All the cross-referencing (two to NPR alone) increased the unpleasantness. I do have faith that the meta will be impressive, but so far I'm missing having solid, entertaining puzzles that are great in their own right. Not that the NYT gives me great puzzles on a regular basis, but at least with everyday puzzles I'm not left wondering if seemingly weak spots are weak for some unseen reason. Bottom half of the puzzle is stronger than the top, but by that point I'd somewhat given up on the puzzle. Even if I enjoyed this theme type (and I don't), I just don't think this is a great example of the form.

    So far we have two puzzles about time. I therefore assume that the meta will have nothing to do with time. We shall (!) see.

    Signed, Rex Parker, King of CrossWorld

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    Favicon John who won 1964 Heisman Trophy / MON 10-20-14 / Gulager of McQ / Time leading up to Easter / Jean of Bombshell / Nonkosher sandwiches / Political conventiongoer
    20 Oct 2014, 6:00 am
    Constructor: Patrick Blindauer

    Relative difficulty: Medium (leaning slightly toward the Challenging side of the Monday spectrum)

    THEME: time keeps on slipping slipping slipping … — actually, that's a terrible description. What's really happening is that as the theme answers progress, the unit of time that is a part of each answer gets larger.

    Theme answers:
    • SPLIT SECOND (17A: Instant)
    • MINUTE RICE (26A: Product that competes with Uncle Ben's)
    • THE WITCHING HOUR (35A: Midnight)
    • "DAY TRIPPER" (50A: 1965 Beatles hit that begins "Got a good reason for taking the easy way out")
    • PASSION WEEK (58A: Time leading up to Easter)
    Puzzle Note: 

    Word of the Day: John HUARTE (29A: John who won the 1964 Heisman Trophy) —
    John Gregory Huarte (born April 6, 1944) is a former American football quarterback and the 1964 Heisman Trophy winner. // […] Huarte played college football for the University of Notre Dame. During his sophomore and junior seasons, he averaged only a few minutes per game due to injuries and the Irish went 5-5 and 2-7, respectively. As a senior, however, he became the starting quarterback as the Irish won all but one game during the 1964 season, in which he was selected as an All-American and won the Heisman Trophy. By the end of the season, Huarte threw for 2,062 yards with only 205 passes, an average of over ten yards per pass attempt, many to receiver Jack Snow. (wikipedia)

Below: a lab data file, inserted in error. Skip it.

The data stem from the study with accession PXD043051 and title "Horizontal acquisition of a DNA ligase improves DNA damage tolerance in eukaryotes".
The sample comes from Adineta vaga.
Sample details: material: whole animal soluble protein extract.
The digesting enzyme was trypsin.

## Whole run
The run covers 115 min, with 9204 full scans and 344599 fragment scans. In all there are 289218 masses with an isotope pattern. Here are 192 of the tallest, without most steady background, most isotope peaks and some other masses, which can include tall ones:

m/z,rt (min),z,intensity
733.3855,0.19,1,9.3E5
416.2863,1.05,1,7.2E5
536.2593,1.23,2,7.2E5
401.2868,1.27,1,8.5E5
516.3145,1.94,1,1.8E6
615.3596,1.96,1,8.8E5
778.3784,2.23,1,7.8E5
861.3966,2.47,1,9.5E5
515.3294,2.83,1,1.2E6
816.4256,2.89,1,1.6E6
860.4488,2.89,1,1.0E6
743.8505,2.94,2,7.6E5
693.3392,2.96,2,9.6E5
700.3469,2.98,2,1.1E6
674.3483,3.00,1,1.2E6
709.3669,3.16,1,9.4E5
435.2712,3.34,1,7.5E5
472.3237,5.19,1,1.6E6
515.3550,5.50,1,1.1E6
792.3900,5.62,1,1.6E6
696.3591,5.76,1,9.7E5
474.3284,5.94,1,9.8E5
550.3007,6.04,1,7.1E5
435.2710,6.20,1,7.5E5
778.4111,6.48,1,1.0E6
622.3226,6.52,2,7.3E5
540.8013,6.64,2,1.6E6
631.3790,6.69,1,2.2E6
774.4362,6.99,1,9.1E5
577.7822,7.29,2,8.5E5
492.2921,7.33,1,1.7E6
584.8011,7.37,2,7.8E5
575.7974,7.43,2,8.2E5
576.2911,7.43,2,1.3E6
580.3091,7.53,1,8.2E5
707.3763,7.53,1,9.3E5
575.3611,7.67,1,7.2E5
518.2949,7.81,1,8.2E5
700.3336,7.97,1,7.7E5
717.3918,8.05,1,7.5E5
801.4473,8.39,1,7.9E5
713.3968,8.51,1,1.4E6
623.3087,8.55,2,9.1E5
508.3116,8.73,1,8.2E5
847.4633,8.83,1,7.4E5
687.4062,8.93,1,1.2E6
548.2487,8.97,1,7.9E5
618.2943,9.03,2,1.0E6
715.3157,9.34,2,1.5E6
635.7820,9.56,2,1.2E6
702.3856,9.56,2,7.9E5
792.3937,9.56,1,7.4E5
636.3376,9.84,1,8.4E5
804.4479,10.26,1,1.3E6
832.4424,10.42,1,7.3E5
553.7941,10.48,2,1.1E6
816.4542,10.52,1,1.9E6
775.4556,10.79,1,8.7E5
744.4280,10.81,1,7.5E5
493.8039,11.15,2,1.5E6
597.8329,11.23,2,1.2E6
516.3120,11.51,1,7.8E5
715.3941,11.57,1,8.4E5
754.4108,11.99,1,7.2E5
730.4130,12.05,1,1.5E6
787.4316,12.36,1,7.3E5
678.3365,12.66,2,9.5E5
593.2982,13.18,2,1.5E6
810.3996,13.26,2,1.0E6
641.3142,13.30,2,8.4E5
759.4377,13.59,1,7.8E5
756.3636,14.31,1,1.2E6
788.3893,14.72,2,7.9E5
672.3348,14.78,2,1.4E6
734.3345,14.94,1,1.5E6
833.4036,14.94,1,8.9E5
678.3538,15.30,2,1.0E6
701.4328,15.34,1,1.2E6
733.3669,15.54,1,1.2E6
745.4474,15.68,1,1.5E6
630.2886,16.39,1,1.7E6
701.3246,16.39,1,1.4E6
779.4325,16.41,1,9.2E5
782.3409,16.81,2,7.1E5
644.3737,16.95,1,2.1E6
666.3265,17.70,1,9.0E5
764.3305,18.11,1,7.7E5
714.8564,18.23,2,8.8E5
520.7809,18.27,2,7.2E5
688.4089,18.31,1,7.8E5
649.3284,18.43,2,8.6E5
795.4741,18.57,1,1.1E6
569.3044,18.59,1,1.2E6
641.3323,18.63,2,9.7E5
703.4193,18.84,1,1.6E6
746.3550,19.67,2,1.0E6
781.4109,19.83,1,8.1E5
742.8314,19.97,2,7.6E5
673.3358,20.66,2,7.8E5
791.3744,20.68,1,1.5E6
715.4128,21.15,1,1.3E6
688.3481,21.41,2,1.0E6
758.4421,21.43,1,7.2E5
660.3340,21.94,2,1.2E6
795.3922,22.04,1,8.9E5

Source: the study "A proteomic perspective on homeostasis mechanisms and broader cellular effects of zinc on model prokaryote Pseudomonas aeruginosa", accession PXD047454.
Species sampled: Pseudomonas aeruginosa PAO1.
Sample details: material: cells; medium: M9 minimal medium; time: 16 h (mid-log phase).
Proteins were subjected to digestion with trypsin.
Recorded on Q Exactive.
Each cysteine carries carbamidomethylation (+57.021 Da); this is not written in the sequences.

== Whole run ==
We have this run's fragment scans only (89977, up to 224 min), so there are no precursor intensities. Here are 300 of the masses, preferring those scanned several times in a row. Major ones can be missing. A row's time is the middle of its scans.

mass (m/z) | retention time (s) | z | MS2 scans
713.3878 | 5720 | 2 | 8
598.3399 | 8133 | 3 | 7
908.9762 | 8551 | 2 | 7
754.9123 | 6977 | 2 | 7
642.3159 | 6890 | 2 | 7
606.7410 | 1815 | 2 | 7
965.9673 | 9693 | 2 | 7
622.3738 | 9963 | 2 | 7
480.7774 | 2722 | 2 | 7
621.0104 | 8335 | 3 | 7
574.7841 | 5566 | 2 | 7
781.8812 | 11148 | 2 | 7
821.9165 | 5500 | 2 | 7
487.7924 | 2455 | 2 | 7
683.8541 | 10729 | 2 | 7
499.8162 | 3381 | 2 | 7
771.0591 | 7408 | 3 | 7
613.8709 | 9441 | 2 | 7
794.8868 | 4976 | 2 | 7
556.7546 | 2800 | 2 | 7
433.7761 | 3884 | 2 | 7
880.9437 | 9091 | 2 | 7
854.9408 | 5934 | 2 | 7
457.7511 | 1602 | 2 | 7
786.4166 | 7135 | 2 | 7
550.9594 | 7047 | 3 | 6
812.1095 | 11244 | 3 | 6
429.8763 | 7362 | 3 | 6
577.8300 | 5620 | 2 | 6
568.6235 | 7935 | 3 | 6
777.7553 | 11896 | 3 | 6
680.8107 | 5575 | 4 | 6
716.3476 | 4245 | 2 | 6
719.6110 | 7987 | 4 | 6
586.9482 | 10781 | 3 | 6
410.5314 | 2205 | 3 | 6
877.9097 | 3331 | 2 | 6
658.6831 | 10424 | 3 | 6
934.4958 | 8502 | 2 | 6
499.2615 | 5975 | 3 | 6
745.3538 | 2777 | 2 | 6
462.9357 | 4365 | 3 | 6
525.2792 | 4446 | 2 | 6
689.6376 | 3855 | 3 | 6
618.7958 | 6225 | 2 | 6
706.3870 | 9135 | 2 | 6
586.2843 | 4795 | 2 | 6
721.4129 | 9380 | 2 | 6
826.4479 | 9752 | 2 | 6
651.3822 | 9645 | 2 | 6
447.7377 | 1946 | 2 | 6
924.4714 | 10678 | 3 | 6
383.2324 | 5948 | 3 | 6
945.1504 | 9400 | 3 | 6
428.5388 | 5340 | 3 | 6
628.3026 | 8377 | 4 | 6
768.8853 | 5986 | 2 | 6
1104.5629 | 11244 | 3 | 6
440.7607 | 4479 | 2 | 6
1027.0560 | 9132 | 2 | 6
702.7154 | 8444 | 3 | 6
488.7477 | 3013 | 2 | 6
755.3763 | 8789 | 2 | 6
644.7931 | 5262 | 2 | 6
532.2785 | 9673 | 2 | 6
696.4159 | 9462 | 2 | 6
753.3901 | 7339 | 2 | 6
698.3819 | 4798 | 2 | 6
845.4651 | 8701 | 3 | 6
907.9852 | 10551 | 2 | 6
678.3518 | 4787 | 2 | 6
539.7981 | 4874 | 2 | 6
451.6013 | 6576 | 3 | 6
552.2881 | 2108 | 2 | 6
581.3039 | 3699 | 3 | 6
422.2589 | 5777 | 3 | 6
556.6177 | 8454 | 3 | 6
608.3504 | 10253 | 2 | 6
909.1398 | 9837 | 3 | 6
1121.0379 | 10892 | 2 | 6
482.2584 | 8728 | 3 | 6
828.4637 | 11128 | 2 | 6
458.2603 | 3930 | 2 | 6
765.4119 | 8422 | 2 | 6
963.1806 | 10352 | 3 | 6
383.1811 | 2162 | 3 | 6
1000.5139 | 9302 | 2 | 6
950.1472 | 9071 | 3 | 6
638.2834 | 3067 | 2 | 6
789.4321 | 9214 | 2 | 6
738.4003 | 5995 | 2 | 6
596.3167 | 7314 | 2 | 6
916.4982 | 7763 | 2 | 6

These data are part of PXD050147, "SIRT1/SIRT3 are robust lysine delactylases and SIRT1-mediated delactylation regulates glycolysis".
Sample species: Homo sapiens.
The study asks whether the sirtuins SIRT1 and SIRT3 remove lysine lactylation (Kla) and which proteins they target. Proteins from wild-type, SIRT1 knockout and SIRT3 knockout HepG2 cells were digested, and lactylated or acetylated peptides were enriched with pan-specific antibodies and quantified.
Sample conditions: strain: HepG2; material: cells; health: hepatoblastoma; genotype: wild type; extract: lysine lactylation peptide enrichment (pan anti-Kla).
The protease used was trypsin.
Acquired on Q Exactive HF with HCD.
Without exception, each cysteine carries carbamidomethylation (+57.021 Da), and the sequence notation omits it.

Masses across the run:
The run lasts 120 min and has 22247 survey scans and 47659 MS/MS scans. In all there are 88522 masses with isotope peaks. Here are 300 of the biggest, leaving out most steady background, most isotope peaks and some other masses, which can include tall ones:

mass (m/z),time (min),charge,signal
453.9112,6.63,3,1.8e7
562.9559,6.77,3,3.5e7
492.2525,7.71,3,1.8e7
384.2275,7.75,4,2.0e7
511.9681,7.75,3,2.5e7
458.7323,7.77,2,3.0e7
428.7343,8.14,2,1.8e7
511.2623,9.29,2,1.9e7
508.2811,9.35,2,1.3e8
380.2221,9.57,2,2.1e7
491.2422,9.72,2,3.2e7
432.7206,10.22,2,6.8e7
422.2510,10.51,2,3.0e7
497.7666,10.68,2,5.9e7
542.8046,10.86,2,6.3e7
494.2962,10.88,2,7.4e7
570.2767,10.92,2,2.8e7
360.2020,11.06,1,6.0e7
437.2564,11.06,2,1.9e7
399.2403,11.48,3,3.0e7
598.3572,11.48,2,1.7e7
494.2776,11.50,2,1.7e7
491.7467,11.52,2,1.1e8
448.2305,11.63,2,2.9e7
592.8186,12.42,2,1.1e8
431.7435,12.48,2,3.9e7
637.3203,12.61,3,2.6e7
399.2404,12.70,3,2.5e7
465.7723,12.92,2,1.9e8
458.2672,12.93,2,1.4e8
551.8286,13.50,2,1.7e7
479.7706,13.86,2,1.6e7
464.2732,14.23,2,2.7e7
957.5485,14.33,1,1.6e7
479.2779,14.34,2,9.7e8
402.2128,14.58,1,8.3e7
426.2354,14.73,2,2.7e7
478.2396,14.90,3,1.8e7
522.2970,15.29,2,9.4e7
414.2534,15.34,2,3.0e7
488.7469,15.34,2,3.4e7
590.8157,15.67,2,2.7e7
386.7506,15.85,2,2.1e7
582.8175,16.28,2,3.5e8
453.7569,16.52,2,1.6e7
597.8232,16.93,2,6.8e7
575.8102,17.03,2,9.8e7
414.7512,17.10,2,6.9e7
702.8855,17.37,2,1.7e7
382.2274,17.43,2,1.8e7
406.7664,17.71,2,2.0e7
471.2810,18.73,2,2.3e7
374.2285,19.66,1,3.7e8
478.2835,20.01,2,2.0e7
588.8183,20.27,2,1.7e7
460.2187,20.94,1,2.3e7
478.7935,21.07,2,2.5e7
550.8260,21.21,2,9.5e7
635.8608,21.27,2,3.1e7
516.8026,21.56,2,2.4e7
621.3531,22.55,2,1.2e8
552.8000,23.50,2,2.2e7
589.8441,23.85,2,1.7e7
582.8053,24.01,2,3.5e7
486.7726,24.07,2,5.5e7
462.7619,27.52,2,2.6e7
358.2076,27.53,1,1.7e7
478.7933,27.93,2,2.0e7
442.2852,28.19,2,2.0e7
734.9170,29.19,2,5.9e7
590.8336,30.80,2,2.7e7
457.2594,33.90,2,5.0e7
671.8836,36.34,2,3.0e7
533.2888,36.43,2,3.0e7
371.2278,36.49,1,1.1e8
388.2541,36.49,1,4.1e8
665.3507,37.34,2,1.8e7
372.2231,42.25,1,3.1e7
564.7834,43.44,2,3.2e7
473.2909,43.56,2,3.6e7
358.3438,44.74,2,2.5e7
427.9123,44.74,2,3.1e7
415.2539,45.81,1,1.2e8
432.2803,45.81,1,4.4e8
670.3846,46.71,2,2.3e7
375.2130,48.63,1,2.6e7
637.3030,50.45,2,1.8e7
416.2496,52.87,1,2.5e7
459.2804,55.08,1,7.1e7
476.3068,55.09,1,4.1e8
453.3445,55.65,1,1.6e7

• • •

    Obviously I have no idea how this whole "meta-challenge" is going to turn out, but I can tell you right now that if I knew this puzzle, by itself, was a meta, the first place I'd look for answers (assuming the longer answers didn't make the meta plain right away) is in and around HUARTE. That is an Insane answer for a Monday. I've never heard of him, and a sports answer I've never heard of On A Monday is bonkers. Suspiciously bonkers. But metas tend to involve puzzles' longer answers, so … who knows what Saturday's puzzle will require us to do to solve this week's meta. But I'm just letting you know, HUARTE—I see you. I'm putting you on notice.

    So, taken on its own merits as a self-standing puzzle, this is OK. Theme feels old, which is to say it feels like a theme I've seen before, possibly multiple times. Not with these exact theme answers of course. But I'm pretty sure the time unit thing has been done. At least we get a couple of good longer answers out of it: PASSION WEEK, which sounds like a fantastic ratings-grabber for a Christian game show; and THE WITCHING HOUR, which ties in nicely with the Halloween season. Some of the shorter fill is actually interesting / exciting today. See TAX TIP (interesting) and HARLOW (exciting). Most of the rest of the fill is unremarkable. I'm excited to see where this whole meta thing goes. But on its own, as Mondays go, this is about a C. Maybe a C+.

    Signed, Rex Parker, King of CrossWorld